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The Long Creek Gymnasium

The Long Creek Gymnasium is a tall, one-story brick veneered frame building with a side-gabled barrel roof.   The building is notable for its utilitarian simplicity.  It faces east and is located on a public school campus consisting of seven buildings.  The school fronts Beatties Ford Road, and the gymnasium sits at the rear of the cluster of school buildings, approximately 500 feet from the road.  Open land containing athletic fields and woods is located behind the building.  The gymnasium was built in 1934 and is the oldest building on the campus.  Two other buildings on the campus date from the 1930s: the 1938 Agricultural Building and a small ca. 1934 hipped-roof concession/restroom building.  

The facade is simple and symmetrical, a large brick wall laid in running bond with just seven openings.  The two entrances are located adjacent to the side elevations.  The double-door openings contain replacement slab doors.  A steel lintel supports a simple course of soldier bricks over each door.  Recent cantilevered metal awnings shelter the doorways.  Masonry stoops give access to the doorways.  Recent landscaping and sidewalks may obscure steps at the southern entrance.  Five evenly-spaced roughly square window opening are located high in the facade. Modern fixed metal sash windows have been installed.  While it may appear that replacement  windows were too small for the openings and that the framing and siding were added, this configuration appears to be the original design.  Instead of a lintel carrying courses of brick above the window, which is typical, this building features a small section of siding above each window.  The siding, now replaced or covered with modern metal siding, hides the deep framing of the roof trusses.   The windows rest on simple angled brick sills.  The barrel roof has been covered with modern standing-seam metal panels.  The soffit has been replaced with a metal gutter system with large downspouts.  None of the changes to the gymnasium significantly alters the design or character of the building.

The south elevation, like the facade, is starkly simple.  The side elevation well demonstrates the curve of the barrel roof.  The two entrances that pierce the elevation are like those found on the facade.  Doors have been replaced with modern slab doors.  Only the eastern doorway is sheltered with an awing.  A ramp with a metal handrail has also been added to this doorway.  The building's rubble rock foundation is visible on this elevation.  The foundation corners and piers appear to have been laid first, with curtain walls attaching the piers.  The elevation is symmetrical except for a narrow flue that is located between the facade and the easternmost doorway.  The top of the flue is missing.  A solid brick rear addition with an integrated chimney is built flush with the south addition.  The north elevation is nearly identical to the south elevation with two entrances and a similar flue.  The rear wing of a late-twentieth-century school building was built close the north elevation of the gym, partly obscuring that elevation.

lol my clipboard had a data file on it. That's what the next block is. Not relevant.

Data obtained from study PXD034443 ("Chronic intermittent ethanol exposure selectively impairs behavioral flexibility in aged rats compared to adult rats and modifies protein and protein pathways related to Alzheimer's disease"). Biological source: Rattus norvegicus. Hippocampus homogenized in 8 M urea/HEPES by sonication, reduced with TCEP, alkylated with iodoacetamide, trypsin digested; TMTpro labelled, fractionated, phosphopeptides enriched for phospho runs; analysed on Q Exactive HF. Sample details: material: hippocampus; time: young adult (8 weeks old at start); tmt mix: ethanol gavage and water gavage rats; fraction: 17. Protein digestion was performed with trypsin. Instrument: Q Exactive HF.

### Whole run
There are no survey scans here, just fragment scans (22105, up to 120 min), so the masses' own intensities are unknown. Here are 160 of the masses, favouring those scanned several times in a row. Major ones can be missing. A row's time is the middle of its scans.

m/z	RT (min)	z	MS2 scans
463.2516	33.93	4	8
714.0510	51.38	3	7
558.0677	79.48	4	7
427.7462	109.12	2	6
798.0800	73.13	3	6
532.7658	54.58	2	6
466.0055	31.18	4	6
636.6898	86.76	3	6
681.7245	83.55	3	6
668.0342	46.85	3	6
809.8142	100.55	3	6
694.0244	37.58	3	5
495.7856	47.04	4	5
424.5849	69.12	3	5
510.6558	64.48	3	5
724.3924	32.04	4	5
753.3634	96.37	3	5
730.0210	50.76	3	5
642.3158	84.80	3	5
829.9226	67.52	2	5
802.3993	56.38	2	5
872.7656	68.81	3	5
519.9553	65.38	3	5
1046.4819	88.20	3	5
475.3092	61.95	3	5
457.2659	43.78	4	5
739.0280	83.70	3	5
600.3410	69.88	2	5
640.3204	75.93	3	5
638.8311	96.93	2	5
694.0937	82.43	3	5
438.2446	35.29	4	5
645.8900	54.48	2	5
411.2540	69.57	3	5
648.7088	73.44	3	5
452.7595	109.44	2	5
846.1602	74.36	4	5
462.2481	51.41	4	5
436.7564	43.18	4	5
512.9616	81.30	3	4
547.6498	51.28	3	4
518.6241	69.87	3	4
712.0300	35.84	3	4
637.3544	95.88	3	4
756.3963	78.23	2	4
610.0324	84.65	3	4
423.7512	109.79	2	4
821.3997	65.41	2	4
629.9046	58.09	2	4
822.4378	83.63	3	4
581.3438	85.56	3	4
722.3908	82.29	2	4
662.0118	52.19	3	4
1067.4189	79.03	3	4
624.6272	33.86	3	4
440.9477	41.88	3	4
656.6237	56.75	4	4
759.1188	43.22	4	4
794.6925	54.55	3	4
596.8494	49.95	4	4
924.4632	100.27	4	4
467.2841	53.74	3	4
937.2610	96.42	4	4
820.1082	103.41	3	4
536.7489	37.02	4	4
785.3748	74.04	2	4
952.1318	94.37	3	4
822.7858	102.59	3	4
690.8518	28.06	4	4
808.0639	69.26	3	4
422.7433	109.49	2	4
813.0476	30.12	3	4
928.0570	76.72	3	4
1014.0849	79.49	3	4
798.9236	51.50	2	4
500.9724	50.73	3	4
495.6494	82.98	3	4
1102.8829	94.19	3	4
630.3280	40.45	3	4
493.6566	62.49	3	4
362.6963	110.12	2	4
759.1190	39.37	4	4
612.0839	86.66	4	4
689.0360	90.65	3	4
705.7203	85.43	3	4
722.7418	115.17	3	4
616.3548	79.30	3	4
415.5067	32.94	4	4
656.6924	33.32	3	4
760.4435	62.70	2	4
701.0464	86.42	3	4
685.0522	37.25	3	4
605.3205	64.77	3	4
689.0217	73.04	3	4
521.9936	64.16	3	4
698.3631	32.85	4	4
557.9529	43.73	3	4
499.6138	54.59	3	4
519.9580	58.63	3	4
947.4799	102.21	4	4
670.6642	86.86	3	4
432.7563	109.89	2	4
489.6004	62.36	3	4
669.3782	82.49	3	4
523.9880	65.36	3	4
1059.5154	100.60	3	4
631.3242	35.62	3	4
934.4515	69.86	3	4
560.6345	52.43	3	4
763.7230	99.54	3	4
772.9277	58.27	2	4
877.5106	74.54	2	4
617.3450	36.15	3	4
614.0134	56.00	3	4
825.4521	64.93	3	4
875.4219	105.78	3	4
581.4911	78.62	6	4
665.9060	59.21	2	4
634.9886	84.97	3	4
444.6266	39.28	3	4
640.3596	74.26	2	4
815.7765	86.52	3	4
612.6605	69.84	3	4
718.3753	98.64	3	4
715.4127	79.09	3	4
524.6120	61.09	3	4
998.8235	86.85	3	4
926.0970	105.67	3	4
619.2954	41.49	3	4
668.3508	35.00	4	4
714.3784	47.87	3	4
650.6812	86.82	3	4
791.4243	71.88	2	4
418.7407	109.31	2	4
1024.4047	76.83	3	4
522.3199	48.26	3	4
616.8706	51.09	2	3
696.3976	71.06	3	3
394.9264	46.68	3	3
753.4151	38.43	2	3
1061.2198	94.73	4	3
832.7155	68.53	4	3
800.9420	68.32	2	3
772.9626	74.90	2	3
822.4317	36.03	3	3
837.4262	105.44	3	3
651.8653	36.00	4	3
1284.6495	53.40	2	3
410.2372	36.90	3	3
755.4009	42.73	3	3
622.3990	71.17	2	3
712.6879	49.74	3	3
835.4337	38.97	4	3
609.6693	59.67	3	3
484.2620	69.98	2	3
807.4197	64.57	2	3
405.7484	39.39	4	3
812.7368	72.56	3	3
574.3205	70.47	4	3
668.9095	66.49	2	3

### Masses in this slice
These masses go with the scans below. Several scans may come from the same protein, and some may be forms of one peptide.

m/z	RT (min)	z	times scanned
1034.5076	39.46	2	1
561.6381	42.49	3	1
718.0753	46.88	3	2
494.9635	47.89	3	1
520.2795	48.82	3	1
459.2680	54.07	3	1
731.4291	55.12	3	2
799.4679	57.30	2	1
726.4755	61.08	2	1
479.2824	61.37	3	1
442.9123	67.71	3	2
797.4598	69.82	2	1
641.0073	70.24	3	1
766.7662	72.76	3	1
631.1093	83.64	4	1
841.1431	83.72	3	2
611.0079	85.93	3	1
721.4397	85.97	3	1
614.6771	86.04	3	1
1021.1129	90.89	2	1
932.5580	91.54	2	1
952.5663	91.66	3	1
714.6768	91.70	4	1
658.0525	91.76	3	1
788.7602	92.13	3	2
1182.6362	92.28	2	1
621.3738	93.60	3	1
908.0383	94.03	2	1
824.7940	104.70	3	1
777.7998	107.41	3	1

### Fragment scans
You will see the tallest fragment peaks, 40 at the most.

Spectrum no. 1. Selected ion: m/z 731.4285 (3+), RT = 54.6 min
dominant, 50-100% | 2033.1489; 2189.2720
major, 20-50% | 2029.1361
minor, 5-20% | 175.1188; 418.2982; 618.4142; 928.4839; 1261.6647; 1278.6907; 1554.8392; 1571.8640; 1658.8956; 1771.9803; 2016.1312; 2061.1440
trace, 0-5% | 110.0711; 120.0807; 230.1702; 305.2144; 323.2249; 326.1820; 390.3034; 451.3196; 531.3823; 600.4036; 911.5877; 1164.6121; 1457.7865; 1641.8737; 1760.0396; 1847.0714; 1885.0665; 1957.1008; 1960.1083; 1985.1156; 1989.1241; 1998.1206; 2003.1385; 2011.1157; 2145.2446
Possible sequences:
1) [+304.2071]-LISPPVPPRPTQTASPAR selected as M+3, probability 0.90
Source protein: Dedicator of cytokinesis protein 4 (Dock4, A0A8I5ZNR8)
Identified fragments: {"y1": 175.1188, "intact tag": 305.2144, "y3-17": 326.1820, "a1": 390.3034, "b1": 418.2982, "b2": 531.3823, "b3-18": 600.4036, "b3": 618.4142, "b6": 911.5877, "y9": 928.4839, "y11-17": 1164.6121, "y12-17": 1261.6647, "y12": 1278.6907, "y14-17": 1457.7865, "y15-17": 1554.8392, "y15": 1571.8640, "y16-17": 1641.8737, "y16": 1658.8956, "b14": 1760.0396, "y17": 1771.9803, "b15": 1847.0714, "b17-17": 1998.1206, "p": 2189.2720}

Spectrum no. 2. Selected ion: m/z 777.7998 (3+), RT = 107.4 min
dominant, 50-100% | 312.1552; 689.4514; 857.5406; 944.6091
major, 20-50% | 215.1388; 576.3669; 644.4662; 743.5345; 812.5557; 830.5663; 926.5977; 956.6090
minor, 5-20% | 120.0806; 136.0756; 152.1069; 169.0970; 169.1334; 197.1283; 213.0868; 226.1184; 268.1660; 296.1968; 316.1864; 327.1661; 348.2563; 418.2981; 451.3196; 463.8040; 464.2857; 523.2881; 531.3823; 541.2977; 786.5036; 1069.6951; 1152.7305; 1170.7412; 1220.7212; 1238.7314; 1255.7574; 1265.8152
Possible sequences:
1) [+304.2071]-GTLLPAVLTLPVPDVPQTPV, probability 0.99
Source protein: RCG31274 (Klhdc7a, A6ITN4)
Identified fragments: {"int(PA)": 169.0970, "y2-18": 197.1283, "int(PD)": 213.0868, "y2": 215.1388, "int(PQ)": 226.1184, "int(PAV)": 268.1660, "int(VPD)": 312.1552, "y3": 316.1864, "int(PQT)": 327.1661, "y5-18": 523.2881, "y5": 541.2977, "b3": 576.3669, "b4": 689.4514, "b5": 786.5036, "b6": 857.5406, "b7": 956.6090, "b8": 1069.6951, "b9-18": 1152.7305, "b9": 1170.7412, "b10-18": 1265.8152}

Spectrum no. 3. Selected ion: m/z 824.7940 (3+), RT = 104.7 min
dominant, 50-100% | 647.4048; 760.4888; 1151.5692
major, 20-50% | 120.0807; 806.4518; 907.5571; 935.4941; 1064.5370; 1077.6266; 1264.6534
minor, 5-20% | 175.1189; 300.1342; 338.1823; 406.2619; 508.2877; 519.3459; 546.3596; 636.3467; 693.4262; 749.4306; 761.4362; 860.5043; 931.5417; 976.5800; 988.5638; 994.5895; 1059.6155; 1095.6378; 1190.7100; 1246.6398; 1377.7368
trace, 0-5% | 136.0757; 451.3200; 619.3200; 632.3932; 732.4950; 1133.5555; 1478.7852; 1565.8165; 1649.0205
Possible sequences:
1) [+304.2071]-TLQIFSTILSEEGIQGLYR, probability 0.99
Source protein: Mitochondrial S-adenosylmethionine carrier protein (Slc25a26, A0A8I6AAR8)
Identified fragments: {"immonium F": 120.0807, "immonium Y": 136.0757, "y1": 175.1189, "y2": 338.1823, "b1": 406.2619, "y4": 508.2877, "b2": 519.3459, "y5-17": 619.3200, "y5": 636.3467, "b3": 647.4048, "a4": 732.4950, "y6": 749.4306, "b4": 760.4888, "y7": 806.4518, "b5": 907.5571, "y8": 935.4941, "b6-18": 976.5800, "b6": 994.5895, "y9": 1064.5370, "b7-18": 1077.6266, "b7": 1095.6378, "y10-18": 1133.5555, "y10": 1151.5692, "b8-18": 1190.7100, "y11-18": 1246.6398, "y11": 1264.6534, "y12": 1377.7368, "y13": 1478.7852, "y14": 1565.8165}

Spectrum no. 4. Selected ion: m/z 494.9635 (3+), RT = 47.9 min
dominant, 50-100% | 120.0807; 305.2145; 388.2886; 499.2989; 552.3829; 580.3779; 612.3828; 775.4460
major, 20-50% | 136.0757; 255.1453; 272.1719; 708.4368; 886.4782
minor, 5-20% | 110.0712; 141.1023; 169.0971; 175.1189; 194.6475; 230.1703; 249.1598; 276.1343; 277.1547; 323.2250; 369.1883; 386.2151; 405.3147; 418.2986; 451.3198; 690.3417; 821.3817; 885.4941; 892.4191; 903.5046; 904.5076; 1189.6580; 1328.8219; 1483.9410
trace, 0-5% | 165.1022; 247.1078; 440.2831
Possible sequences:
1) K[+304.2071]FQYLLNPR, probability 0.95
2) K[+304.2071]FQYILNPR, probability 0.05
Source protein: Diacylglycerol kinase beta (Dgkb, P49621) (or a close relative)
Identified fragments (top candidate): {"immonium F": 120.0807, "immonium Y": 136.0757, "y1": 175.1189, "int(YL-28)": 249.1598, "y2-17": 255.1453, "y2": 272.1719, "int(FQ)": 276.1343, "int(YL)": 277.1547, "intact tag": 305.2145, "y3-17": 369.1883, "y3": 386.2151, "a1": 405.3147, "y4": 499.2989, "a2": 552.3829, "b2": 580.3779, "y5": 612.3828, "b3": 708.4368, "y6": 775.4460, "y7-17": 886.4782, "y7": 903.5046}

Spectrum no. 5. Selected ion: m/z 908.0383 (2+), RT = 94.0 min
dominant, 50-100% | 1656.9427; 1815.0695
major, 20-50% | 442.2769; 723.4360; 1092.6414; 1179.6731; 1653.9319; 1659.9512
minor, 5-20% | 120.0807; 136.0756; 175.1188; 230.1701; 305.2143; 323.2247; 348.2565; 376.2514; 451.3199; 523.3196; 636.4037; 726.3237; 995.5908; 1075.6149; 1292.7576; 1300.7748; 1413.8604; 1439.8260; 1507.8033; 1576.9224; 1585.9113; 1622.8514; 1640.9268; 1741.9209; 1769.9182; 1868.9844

The gymnasium's rear elevation is less simple than the other elevations.  The rear fenestration of the principal section of the building is similar to that found on the facade with the exception of the center window, which has been omitted because of a square exterior chimney centered on the rear elevation.  The rear elevation features a partial-width, one-story wing with a shed roof.  The wing is one bay deep.  The north elevation of the rear wing features a single wide window opening with a simple brick sill.  The opening is filled with a painted panel.  The west elevation of the rear wing features three door openings, each bordered by a square window opening.  All of the door and window openings have been infilled with brick, except for the center door.   Above the rear wing the wall of the principal section of the gymnasium has no brick veneer, and instead is covered with metal siding.  This configuration, like the siding above the windows, negated the need for steel lintels or beams to carry the load of bricks laid above openings or the wooden roof framing of the rear wing.  The south elevation of the rear wing is obscured by the shed-roof solid brick addition that was built adjacent to the principal south elevation.  This brick addition was built for a furnace and was laid in common bond.  It is windowless and features a metal vent and a large brick flue topped with a metal cap.